“From pre-existing condition protections to premium subsidies to expanded Medicaid to closing the Medicare doughnut hole to breastfeeding breaks to menu labelling,” Larry Levitt, the senior vice president of the Kaiser Family Foundation, a nonpartisan healthcare think thank, tweeted. “Undoing the ACA, as the Trump administration is arguing in court, would affect almost everyone.” Getty Images/Pool Trump is taking another whack at his predecessor’s signature law.
Following the Justice Department decision, Trump kept the focus on healthcare during a meeting with GOP senators on Tuesday.
According to reports , Trump applauded the DOJ move and told Republicans that the party should once again focus on health policy in Congress.
But neither the administration nor Republicans in Congress have drafted a new healthcare plan to replace the ACA.
At the same time, House Democrats rolled out a sweeping bill meant to solidify preexisting-condition protections and strengthen the ACA.
Read more: Trump keeps claiming the GOP will ‘protect people with preexisting conditions.’ But he’s been trying to gut those protections for almost 2 years.
The flurry of activity has brought renewed attention to the healthcare fight, which could pose a serious problem for Trump and become a boon for Democrats.
In fact, here are a few reasons that healthcare in general, and the Obamacare suit specifically, could come back to bite Trump: A majority of Americans now support Obamacare: Polls over the past year have shown Obamacare getting a record level of support, with a majority of Americans on board with the law . The GOP’s previous attempts to replace the ACA were incredibly unpopular: The last time the party attempted to repeal and replace the ACA, every iteration of its replacement was deeply unpopular . So unless there is a substantial change in the party’s approach, a new attempt at replacement is likely to be a political loser. Americans are very concerned about healthcare: Healthcare typically ranks among the most important issues to voters in polling, and the looming possibility of a major upheaval in the healthcare industry could make the issue even more of a factor in 2020.
Healthcare was a winning issue for Democrats in the 2018 midterms: Before the 2018 midterms, Democrats went all in on healthcare messaging.
The party attacked opponents over their support of the GOP repeal-and-replace bills, especially highlighting the replacements’ undermining of protections for people with preexisting conditions . Based on exit polling from that election, the attack worked. Healthcare was the top issue for midterm voters, and a majority of voters trusted Democrats’ ability to handle healthcare changes more than the GOP’s ability.
Additionally, a slew of deep-red states voted to expand Medicaid under the ACA – another piece of the law that the lawsuit would repeal. Americans don’t like Trump’s handling of healthcare: While Americans generally trust Democrats’ handling of healthcare, the same cannot be said for the president. In a November 2018 Gallup poll , only 36% of people said they approved of Trump’s handling of healthcare policy, while 58% disapproved. A Fox News poll published Sunday also showed that just 37% of people approved of Trump’s handling of healthcare versus 52% who did not.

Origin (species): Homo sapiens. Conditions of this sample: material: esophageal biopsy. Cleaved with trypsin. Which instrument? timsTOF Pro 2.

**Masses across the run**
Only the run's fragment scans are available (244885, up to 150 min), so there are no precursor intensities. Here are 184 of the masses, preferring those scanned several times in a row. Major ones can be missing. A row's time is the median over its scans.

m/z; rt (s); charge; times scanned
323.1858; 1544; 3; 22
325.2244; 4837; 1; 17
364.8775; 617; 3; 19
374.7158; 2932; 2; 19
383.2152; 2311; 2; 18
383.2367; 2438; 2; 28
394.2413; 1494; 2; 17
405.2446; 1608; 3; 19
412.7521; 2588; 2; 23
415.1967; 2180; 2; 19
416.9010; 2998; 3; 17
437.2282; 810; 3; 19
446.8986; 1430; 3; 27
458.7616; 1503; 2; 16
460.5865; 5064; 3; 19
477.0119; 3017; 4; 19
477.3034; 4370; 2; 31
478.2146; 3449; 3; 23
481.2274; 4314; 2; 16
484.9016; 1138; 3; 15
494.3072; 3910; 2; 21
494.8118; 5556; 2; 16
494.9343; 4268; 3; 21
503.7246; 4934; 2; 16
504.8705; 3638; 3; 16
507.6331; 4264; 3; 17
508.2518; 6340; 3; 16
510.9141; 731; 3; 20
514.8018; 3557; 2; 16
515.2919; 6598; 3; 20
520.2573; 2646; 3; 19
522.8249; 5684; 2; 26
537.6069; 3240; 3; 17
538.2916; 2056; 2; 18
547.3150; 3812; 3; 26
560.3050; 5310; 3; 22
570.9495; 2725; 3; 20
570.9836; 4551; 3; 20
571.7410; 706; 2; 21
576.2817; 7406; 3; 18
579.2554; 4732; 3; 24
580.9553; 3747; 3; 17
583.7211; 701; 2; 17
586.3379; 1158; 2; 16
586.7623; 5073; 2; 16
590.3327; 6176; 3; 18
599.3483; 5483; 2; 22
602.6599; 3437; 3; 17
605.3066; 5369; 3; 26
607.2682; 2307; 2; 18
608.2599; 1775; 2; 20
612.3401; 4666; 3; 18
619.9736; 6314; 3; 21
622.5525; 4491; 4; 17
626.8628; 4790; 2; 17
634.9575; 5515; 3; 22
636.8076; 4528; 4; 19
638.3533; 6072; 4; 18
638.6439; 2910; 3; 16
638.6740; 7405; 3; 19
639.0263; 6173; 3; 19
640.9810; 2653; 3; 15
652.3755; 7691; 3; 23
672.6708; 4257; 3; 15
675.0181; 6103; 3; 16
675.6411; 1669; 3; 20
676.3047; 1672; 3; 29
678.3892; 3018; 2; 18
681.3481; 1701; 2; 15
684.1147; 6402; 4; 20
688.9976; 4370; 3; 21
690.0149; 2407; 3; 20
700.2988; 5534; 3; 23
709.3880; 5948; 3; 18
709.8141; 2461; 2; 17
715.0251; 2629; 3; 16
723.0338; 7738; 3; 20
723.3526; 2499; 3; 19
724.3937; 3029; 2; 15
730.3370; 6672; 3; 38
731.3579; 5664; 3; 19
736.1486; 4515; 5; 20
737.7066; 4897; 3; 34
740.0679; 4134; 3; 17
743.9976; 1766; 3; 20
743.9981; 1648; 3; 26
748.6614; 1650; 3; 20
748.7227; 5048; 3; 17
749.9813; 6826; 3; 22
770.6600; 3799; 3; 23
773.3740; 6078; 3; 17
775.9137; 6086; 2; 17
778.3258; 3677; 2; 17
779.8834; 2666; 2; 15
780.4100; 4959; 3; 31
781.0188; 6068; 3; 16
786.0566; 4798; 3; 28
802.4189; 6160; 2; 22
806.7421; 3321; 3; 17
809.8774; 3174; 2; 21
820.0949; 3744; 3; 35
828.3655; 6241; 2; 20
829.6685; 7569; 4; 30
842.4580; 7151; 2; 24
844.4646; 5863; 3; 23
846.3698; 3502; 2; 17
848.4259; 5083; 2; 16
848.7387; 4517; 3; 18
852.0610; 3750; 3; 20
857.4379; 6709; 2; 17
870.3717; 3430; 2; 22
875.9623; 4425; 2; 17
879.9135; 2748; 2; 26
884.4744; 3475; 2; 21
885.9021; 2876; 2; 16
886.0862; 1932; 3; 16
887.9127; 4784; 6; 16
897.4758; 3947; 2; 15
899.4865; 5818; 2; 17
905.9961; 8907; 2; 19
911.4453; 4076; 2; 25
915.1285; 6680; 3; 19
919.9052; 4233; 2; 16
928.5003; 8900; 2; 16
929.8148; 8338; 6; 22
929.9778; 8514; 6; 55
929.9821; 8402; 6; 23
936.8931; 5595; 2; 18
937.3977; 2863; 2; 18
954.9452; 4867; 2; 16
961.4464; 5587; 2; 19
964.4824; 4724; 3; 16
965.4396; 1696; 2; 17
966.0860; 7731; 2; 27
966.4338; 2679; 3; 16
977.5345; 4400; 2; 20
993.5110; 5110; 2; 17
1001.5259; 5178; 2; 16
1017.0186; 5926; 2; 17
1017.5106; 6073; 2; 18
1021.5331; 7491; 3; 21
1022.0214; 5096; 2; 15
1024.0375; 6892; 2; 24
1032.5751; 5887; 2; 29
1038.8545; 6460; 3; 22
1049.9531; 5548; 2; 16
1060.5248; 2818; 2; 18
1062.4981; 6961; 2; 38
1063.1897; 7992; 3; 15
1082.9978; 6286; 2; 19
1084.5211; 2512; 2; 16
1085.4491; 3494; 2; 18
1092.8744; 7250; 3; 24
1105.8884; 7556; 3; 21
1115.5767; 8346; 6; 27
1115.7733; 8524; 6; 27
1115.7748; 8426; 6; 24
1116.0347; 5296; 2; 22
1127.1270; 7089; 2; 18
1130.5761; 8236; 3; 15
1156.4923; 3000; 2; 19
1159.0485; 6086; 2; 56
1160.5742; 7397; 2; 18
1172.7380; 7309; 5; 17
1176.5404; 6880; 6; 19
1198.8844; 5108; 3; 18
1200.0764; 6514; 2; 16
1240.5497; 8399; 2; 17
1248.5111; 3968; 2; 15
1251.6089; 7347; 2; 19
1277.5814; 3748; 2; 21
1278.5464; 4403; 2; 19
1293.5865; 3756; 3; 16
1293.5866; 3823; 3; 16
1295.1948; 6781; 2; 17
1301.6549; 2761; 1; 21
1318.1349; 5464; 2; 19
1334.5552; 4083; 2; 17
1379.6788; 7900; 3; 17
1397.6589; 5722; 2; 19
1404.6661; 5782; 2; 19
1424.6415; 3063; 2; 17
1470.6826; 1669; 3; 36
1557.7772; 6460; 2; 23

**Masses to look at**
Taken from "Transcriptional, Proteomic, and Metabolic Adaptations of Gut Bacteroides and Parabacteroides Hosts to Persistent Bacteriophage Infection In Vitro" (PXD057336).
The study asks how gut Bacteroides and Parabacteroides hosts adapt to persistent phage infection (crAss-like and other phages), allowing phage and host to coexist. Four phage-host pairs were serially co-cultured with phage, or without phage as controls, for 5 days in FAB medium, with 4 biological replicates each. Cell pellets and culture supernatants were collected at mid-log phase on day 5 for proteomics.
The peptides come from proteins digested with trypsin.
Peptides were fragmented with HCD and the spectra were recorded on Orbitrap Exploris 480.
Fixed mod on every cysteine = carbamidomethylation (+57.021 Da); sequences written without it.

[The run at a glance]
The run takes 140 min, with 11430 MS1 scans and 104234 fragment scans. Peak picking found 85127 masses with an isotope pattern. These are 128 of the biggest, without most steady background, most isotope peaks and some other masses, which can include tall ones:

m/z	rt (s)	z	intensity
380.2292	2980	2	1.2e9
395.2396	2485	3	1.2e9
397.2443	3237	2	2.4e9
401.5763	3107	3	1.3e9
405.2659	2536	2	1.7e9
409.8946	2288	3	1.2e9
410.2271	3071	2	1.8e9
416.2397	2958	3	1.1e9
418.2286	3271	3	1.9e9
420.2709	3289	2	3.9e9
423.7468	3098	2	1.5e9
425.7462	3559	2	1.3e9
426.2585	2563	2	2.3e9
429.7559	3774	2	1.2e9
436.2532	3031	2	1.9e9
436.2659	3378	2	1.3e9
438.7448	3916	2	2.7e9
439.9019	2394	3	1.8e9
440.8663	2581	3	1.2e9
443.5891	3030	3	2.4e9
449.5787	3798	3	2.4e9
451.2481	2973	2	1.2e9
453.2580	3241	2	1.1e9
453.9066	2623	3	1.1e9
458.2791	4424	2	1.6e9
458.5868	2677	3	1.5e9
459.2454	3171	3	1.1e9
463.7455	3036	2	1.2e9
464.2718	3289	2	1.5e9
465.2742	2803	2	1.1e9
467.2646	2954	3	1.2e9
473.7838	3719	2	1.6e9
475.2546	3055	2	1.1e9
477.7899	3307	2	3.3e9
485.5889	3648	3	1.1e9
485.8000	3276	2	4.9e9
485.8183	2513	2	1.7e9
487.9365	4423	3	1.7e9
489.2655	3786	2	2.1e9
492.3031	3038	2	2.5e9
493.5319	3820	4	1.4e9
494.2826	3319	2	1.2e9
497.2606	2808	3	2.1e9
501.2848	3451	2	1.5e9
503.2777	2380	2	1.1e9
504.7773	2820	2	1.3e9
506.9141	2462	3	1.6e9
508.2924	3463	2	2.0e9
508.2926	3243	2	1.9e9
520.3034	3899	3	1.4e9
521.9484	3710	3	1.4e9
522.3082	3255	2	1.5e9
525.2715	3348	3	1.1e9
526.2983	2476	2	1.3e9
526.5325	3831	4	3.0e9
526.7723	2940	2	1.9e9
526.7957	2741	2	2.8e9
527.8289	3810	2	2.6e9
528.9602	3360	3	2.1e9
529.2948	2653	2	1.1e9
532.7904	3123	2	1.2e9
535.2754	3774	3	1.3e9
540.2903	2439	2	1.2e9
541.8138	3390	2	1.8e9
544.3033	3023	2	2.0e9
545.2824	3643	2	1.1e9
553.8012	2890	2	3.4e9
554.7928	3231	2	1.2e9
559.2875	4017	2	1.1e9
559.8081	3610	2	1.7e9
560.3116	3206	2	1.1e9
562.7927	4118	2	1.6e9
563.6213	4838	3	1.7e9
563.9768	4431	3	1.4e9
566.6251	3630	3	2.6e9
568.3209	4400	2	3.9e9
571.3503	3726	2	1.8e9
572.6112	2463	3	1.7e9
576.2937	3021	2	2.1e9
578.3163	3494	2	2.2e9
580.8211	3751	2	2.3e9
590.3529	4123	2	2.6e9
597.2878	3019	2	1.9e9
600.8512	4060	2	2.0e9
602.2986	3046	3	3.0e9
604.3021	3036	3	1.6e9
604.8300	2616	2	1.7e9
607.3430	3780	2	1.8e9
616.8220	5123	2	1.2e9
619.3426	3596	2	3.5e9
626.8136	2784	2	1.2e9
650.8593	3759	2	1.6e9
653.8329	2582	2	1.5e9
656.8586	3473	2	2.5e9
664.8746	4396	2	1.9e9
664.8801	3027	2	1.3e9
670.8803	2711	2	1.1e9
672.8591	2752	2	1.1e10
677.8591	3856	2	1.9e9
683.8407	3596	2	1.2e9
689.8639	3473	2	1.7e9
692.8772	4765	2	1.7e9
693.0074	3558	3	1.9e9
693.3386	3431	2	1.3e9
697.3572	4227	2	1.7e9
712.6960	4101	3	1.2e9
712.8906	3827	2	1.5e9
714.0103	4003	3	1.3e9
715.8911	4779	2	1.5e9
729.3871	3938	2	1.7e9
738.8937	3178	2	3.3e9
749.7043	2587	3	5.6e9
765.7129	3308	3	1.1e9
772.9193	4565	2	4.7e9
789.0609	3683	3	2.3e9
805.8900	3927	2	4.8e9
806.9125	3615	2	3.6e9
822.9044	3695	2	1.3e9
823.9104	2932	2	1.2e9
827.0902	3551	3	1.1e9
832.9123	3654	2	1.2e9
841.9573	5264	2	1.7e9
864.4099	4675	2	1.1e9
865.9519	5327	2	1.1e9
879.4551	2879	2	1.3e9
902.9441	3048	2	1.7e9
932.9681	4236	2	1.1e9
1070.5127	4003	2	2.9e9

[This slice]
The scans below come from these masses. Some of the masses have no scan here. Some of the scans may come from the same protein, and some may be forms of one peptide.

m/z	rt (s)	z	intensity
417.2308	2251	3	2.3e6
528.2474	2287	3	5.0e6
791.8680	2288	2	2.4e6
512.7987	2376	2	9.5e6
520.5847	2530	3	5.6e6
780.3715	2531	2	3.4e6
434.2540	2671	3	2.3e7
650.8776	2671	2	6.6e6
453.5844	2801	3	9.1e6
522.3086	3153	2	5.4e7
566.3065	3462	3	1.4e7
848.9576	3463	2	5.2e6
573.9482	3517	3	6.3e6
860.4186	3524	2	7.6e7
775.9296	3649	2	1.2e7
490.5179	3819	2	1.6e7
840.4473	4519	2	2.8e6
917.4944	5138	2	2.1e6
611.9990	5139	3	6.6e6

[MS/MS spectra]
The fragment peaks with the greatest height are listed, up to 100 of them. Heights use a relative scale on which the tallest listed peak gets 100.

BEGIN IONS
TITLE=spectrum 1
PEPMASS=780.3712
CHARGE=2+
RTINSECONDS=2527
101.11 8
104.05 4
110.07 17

In both of the polls, healthcare was Trump’s weakest issue. The timing of the Obamacare lawsuit could be bad for Trump: Given the timing of the lawsuit, there is a chance that the Supreme Court could decide on the Obamacare repeal in the fall of 2020, just before the presidential election. This means many voters could cast their votes within weeks of hearing that the Trump administration allowed a lawsuit to go forward that would force 20 million Americans to lose coverage while undermining preexisting-condition protections. Business Insider Emails & Alerts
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Poll: Three-Quarters Want Full Mueller Report Made Public : NPR
Enlarge this image Special counsel Robert Mueller after attending church on March 24, 2019, in Washington, D.C. Tasos Katopodis/Getty Images hide caption toggle caption Tasos Katopodis/Getty Images Special counsel Robert Mueller after attending church on March 24, 2019, in Washington, D.C. Tasos Katopodis/Getty Images Days after Attorney General William Barr released his four-page summary of…
Enlarge this image Special counsel Robert Mueller after attending church on March 24, 2019, in Washington, D.C. Tasos Katopodis/Getty Images hide caption
toggle caption Tasos Katopodis/Getty Images Special counsel Robert Mueller after attending church on March 24, 2019, in Washington, D.C.
Tasos Katopodis/Getty Images Days after Attorney General William Barr released his four-page summary of special counsel Robert Mueller’s Russia investigation report, overwhelming majorities of Americans want the full report made public and believe Barr and Mueller should testify before Congress, according to a new NPR/ PBS NewsHour /Marist poll.
Only about a third of Americans believe, from what they’ve seen or heard about the Mueller investigation so far, that President Trump is clear of any wrongdoing. But they are split on how far Democrats should go in investigating him going forward.